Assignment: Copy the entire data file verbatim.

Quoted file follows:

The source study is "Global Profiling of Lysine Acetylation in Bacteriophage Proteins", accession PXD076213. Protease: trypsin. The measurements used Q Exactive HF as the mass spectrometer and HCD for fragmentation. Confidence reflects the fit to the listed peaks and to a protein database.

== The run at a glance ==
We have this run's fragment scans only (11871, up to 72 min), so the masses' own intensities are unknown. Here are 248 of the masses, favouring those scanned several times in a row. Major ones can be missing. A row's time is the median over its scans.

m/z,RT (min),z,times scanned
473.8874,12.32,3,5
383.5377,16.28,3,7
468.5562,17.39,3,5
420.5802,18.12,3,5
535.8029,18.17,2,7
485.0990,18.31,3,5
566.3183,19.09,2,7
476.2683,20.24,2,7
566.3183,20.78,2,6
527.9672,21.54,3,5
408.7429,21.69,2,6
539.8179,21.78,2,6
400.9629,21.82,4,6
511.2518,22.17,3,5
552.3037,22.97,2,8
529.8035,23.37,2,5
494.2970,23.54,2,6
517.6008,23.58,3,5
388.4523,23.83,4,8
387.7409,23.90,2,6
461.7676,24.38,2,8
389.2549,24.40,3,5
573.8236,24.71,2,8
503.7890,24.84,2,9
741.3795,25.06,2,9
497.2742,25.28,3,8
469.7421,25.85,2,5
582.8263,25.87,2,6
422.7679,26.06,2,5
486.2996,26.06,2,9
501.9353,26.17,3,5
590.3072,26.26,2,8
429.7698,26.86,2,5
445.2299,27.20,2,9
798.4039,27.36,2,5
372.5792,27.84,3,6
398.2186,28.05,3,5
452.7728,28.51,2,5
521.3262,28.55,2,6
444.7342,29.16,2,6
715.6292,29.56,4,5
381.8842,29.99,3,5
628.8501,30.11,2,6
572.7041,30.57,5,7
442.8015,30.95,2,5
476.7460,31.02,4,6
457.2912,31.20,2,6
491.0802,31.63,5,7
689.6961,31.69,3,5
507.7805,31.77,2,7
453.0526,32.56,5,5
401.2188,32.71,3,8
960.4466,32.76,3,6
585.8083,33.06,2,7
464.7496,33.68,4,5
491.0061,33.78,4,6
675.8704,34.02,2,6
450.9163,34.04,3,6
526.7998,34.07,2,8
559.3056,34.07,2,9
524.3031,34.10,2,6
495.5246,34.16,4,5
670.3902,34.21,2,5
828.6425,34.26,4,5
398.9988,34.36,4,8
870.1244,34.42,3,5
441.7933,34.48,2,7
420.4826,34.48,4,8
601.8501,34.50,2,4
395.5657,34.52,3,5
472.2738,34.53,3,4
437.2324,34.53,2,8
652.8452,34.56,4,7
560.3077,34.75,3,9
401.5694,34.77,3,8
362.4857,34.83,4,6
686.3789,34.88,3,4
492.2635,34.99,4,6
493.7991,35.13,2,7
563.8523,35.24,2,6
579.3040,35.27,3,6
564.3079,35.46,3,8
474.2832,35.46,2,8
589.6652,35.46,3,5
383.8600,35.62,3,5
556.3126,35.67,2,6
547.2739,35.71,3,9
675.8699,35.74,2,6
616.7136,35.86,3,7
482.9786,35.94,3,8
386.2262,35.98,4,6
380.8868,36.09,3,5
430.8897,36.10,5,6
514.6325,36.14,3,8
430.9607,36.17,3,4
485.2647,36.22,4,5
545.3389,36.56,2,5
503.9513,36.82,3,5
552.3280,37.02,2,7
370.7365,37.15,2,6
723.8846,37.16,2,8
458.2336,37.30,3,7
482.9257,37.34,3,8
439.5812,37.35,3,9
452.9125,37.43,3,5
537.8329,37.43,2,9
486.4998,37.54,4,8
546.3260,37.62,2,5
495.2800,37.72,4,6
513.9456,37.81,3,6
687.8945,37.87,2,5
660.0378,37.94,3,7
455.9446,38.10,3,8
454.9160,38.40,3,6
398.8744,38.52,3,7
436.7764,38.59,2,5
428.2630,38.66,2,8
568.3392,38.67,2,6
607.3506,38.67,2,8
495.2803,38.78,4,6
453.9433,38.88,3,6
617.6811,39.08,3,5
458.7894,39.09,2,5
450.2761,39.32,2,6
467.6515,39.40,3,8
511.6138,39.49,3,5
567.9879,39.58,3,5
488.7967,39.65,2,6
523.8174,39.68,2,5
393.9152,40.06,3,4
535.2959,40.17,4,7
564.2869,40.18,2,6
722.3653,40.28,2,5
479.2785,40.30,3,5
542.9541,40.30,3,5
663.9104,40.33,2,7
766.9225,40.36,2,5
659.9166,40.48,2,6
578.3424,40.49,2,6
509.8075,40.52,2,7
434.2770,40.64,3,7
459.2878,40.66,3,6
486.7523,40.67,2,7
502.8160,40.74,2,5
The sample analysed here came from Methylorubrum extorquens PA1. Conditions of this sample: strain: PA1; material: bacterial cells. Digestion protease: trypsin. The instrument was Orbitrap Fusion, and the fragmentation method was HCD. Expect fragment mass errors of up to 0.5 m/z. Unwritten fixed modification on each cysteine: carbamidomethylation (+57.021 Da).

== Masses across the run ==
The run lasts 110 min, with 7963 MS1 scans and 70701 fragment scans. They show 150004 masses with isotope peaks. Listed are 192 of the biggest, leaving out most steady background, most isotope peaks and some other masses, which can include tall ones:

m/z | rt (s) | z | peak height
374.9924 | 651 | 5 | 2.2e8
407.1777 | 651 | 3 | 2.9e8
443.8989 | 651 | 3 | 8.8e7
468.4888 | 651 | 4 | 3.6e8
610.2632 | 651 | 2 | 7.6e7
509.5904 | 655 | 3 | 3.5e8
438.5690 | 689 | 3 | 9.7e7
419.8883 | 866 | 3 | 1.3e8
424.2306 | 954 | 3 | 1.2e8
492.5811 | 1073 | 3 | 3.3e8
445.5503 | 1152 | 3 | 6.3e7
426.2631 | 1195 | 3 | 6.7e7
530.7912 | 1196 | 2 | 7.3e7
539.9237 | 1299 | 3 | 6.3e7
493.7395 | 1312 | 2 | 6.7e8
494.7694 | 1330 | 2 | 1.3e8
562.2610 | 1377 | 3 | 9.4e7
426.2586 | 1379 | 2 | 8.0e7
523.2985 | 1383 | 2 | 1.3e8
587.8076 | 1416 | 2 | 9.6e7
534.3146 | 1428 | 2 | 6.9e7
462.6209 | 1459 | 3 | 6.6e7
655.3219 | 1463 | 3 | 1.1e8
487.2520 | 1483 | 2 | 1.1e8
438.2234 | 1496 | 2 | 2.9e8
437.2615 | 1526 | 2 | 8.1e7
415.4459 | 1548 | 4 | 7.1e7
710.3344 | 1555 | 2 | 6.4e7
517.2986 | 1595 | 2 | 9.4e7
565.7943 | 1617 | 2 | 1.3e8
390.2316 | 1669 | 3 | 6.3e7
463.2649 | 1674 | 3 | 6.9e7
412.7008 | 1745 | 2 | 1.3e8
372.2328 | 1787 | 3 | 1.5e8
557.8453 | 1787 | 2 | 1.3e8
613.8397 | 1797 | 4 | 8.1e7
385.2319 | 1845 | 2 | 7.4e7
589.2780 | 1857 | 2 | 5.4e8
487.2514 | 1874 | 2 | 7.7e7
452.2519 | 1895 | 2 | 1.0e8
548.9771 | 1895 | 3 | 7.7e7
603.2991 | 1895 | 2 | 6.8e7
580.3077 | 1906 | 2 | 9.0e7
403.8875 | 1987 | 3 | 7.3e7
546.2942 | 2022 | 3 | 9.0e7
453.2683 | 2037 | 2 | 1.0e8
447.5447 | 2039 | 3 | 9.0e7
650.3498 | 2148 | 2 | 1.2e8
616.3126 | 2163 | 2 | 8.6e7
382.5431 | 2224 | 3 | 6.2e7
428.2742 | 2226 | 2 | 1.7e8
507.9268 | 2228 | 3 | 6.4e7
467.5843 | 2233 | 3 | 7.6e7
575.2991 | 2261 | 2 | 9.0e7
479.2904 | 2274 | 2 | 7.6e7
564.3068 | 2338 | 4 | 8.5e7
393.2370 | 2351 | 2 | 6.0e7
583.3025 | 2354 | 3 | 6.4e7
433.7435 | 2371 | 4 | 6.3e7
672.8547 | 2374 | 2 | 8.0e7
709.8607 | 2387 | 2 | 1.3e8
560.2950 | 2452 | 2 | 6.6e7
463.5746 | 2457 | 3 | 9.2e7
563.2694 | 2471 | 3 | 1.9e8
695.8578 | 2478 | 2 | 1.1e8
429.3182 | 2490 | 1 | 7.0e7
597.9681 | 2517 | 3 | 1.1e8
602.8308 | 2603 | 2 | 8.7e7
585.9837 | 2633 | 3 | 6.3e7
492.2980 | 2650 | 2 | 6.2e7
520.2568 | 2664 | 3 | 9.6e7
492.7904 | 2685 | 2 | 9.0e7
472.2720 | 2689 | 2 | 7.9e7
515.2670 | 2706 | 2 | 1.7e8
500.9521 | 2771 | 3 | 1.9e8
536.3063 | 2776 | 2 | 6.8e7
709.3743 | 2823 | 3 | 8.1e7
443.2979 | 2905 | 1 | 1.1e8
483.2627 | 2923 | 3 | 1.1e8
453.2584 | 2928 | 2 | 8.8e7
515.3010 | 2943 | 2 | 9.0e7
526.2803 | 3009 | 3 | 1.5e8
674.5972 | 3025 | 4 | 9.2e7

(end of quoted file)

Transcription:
The source study is "Global Profiling of Lysine Acetylation in Bacteriophage Proteins", accession PXD076213. Protease: trypsin. The measurements used Q Exactive HF as the mass spectrometer and HCD for fragmentation. Confidence reflects the fit to the listed peaks and to a protein database.

== The run at a glance ==
We have this run's fragment scans only (11871, up to 72 min), so the masses' own intensities are unknown. Here are 248 of the masses, favouring those scanned several times in a row. Major ones can be missing. A row's time is the median over its scans.

m/z,RT (min),z,times scanned
473.8874,12.32,3,5
383.5377,16.28,3,7
468.5562,17.39,3,5
420.5802,18.12,3,5
535.8029,18.17,2,7
485.0990,18.31,3,5
566.3183,19.09,2,7
476.2683,20.24,2,7
566.3183,20.78,2,6
527.9672,21.54,3,5
408.7429,21.69,2,6
539.8179,21.78,2,6
400.9629,21.82,4,6
511.2518,22.17,3,5
552.3037,22.97,2,8
529.8035,23.37,2,5
494.2970,23.54,2,6
517.6008,23.58,3,5
388.4523,23.83,4,8
387.7409,23.90,2,6
461.7676,24.38,2,8
389.2549,24.40,3,5
573.8236,24.71,2,8
503.7890,24.84,2,9
741.3795,25.06,2,9
497.2742,25.28,3,8
469.7421,25.85,2,5
582.8263,25.87,2,6
422.7679,26.06,2,5
486.2996,26.06,2,9
501.9353,26.17,3,5
590.3072,26.26,2,8
429.7698,26.86,2,5
445.2299,27.20,2,9
798.4039,27.36,2,5
372.5792,27.84,3,6
398.2186,28.05,3,5
452.7728,28.51,2,5
521.3262,28.55,2,6
444.7342,29.16,2,6
715.6292,29.56,4,5
381.8842,29.99,3,5
628.8501,30.11,2,6
572.7041,30.57,5,7
442.8015,30.95,2,5
476.7460,31.02,4,6
457.2912,31.20,2,6
491.0802,31.63,5,7
689.6961,31.69,3,5
507.7805,31.77,2,7
453.0526,32.56,5,5
401.2188,32.71,3,8
960.4466,32.76,3,6
585.8083,33.06,2,7
464.7496,33.68,4,5
491.0061,33.78,4,6
675.8704,34.02,2,6
450.9163,34.04,3,6
526.7998,34.07,2,8
559.3056,34.07,2,9
524.3031,34.10,2,6
495.5246,34.16,4,5
670.3902,34.21,2,5
828.6425,34.26,4,5
398.9988,34.36,4,8
870.1244,34.42,3,5
441.7933,34.48,2,7
420.4826,34.48,4,8
601.8501,34.50,2,4
395.5657,34.52,3,5
472.2738,34.53,3,4
437.2324,34.53,2,8
652.8452,34.56,4,7
560.3077,34.75,3,9
401.5694,34.77,3,8
362.4857,34.83,4,6
686.3789,34.88,3,4
492.2635,34.99,4,6
493.7991,35.13,2,7
563.8523,35.24,2,6
579.3040,35.27,3,6
564.3079,35.46,3,8
474.2832,35.46,2,8
589.6652,35.46,3,5
383.8600,35.62,3,5
556.3126,35.67,2,6
547.2739,35.71,3,9
675.8699,35.74,2,6
616.7136,35.86,3,7
482.9786,35.94,3,8
386.2262,35.98,4,6
380.8868,36.09,3,5
430.8897,36.10,5,6
514.6325,36.14,3,8
430.9607,36.17,3,4
485.2647,36.22,4,5
545.3389,36.56,2,5
503.9513,36.82,3,5
552.3280,37.02,2,7
370.7365,37.15,2,6
723.8846,37.16,2,8
458.2336,37.30,3,7
482.9257,37.34,3,8
439.5812,37.35,3,9
452.9125,37.43,3,5
537.8329,37.43,2,9
486.4998,37.54,4,8
546.3260,37.62,2,5
495.2800,37.72,4,6
513.9456,37.81,3,6
687.8945,37.87,2,5
660.0378,37.94,3,7
455.9446,38.10,3,8
454.9160,38.40,3,6
398.8744,38.52,3,7
436.7764,38.59,2,5
428.2630,38.66,2,8
568.3392,38.67,2,6
607.3506,38.67,2,8
495.2803,38.78,4,6
453.9433,38.88,3,6
617.6811,39.08,3,5
458.7894,39.09,2,5
450.2761,39.32,2,6
467.6515,39.40,3,8
511.6138,39.49,3,5
567.9879,39.58,3,5
488.7967,39.65,2,6
523.8174,39.68,2,5
393.9152,40.06,3,4
535.2959,40.17,4,7
564.2869,40.18,2,6
722.3653,40.28,2,5
479.2785,40.30,3,5
542.9541,40.30,3,5
663.9104,40.33,2,7
766.9225,40.36,2,5
659.9166,40.48,2,6
578.3424,40.49,2,6
509.8075,40.52,2,7
434.2770,40.64,3,7
459.2878,40.66,3,6
486.7523,40.67,2,7
502.8160,40.74,2,5
The sample analysed here came from Methylorubrum extorquens PA1. Conditions of this sample: strain: PA1; material: bacterial cells. Digestion protease: trypsin. The instrument was Orbitrap Fusion, and the fragmentation method was HCD. Expect fragment mass errors of up to 0.5 m/z. Unwritten fixed modification on each cysteine: carbamidomethylation (+57.021 Da).

== Masses across the run ==
The run lasts 110 min, with 7963 MS1 scans and 70701 fragment scans. They show 150004 masses with isotope peaks. Listed are 192 of the biggest, leaving out most steady background, most isotope peaks and some other masses, which can include tall ones:

m/z | rt (s) | z | peak height
374.9924 | 651 | 5 | 2.2e8
407.1777 | 651 | 3 | 2.9e8
443.8989 | 651 | 3 | 8.8e7
468.4888 | 651 | 4 | 3.6e8
610.2632 | 651 | 2 | 7.6e7
509.5904 | 655 | 3 | 3.5e8
438.5690 | 689 | 3 | 9.7e7
419.8883 | 866 | 3 | 1.3e8
424.2306 | 954 | 3 | 1.2e8
492.5811 | 1073 | 3 | 3.3e8
445.5503 | 1152 | 3 | 6.3e7
426.2631 | 1195 | 3 | 6.7e7
530.7912 | 1196 | 2 | 7.3e7
539.9237 | 1299 | 3 | 6.3e7
493.7395 | 1312 | 2 | 6.7e8
494.7694 | 1330 | 2 | 1.3e8
562.2610 | 1377 | 3 | 9.4e7
426.2586 | 1379 | 2 | 8.0e7
523.2985 | 1383 | 2 | 1.3e8
587.8076 | 1416 | 2 | 9.6e7
534.3146 | 1428 | 2 | 6.9e7
462.6209 | 1459 | 3 | 6.6e7
655.3219 | 1463 | 3 | 1.1e8
487.2520 | 1483 | 2 | 1.1e8
438.2234 | 1496 | 2 | 2.9e8
437.2615 | 1526 | 2 | 8.1e7
415.4459 | 1548 | 4 | 7.1e7
710.3344 | 1555 | 2 | 6.4e7
517.2986 | 1595 | 2 | 9.4e7
565.7943 | 1617 | 2 | 1.3e8
390.2316 | 1669 | 3 | 6.3e7
463.2649 | 1674 | 3 | 6.9e7
412.7008 | 1745 | 2 | 1.3e8
372.2328 | 1787 | 3 | 1.5e8
557.8453 | 1787 | 2 | 1.3e8
613.8397 | 1797 | 4 | 8.1e7
385.2319 | 1845 | 2 | 7.4e7
589.2780 | 1857 | 2 | 5.4e8
487.2514 | 1874 | 2 | 7.7e7
452.2519 | 1895 | 2 | 1.0e8
548.9771 | 1895 | 3 | 7.7e7
603.2991 | 1895 | 2 | 6.8e7
580.3077 | 1906 | 2 | 9.0e7
403.8875 | 1987 | 3 | 7.3e7
546.2942 | 2022 | 3 | 9.0e7
453.2683 | 2037 | 2 | 1.0e8
447.5447 | 2039 | 3 | 9.0e7
650.3498 | 2148 | 2 | 1.2e8
616.3126 | 2163 | 2 | 8.6e7
382.5431 | 2224 | 3 | 6.2e7
428.2742 | 2226 | 2 | 1.7e8
507.9268 | 2228 | 3 | 6.4e7
467.5843 | 2233 | 3 | 7.6e7
575.2991 | 2261 | 2 | 9.0e7
479.2904 | 2274 | 2 | 7.6e7
564.3068 | 2338 | 4 | 8.5e7
393.2370 | 2351 | 2 | 6.0e7
583.3025 | 2354 | 3 | 6.4e7
433.7435 | 2371 | 4 | 6.3e7
672.8547 | 2374 | 2 | 8.0e7
709.8607 | 2387 | 2 | 1.3e8
560.2950 | 2452 | 2 | 6.6e7
463.5746 | 2457 | 3 | 9.2e7
563.2694 | 2471 | 3 | 1.9e8
695.8578 | 2478 | 2 | 1.1e8
429.3182 | 2490 | 1 | 7.0e7
597.9681 | 2517 | 3 | 1.1e8
602.8308 | 2603 | 2 | 8.7e7
585.9837 | 2633 | 3 | 6.3e7
492.2980 | 2650 | 2 | 6.2e7
520.2568 | 2664 | 3 | 9.6e7
492.7904 | 2685 | 2 | 9.0e7
472.2720 | 2689 | 2 | 7.9e7
515.2670 | 2706 | 2 | 1.7e8
500.9521 | 2771 | 3 | 1.9e8
536.3063 | 2776 | 2 | 6.8e7
709.3743 | 2823 | 3 | 8.1e7
443.2979 | 2905 | 1 | 1.1e8
483.2627 | 2923 | 3 | 1.1e8
453.2584 | 2928 | 2 | 8.8e7
515.3010 | 2943 | 2 | 9.0e7
526.2803 | 3009 | 3 | 1.5e8
674.5972 | 3025 | 4 | 9.2e7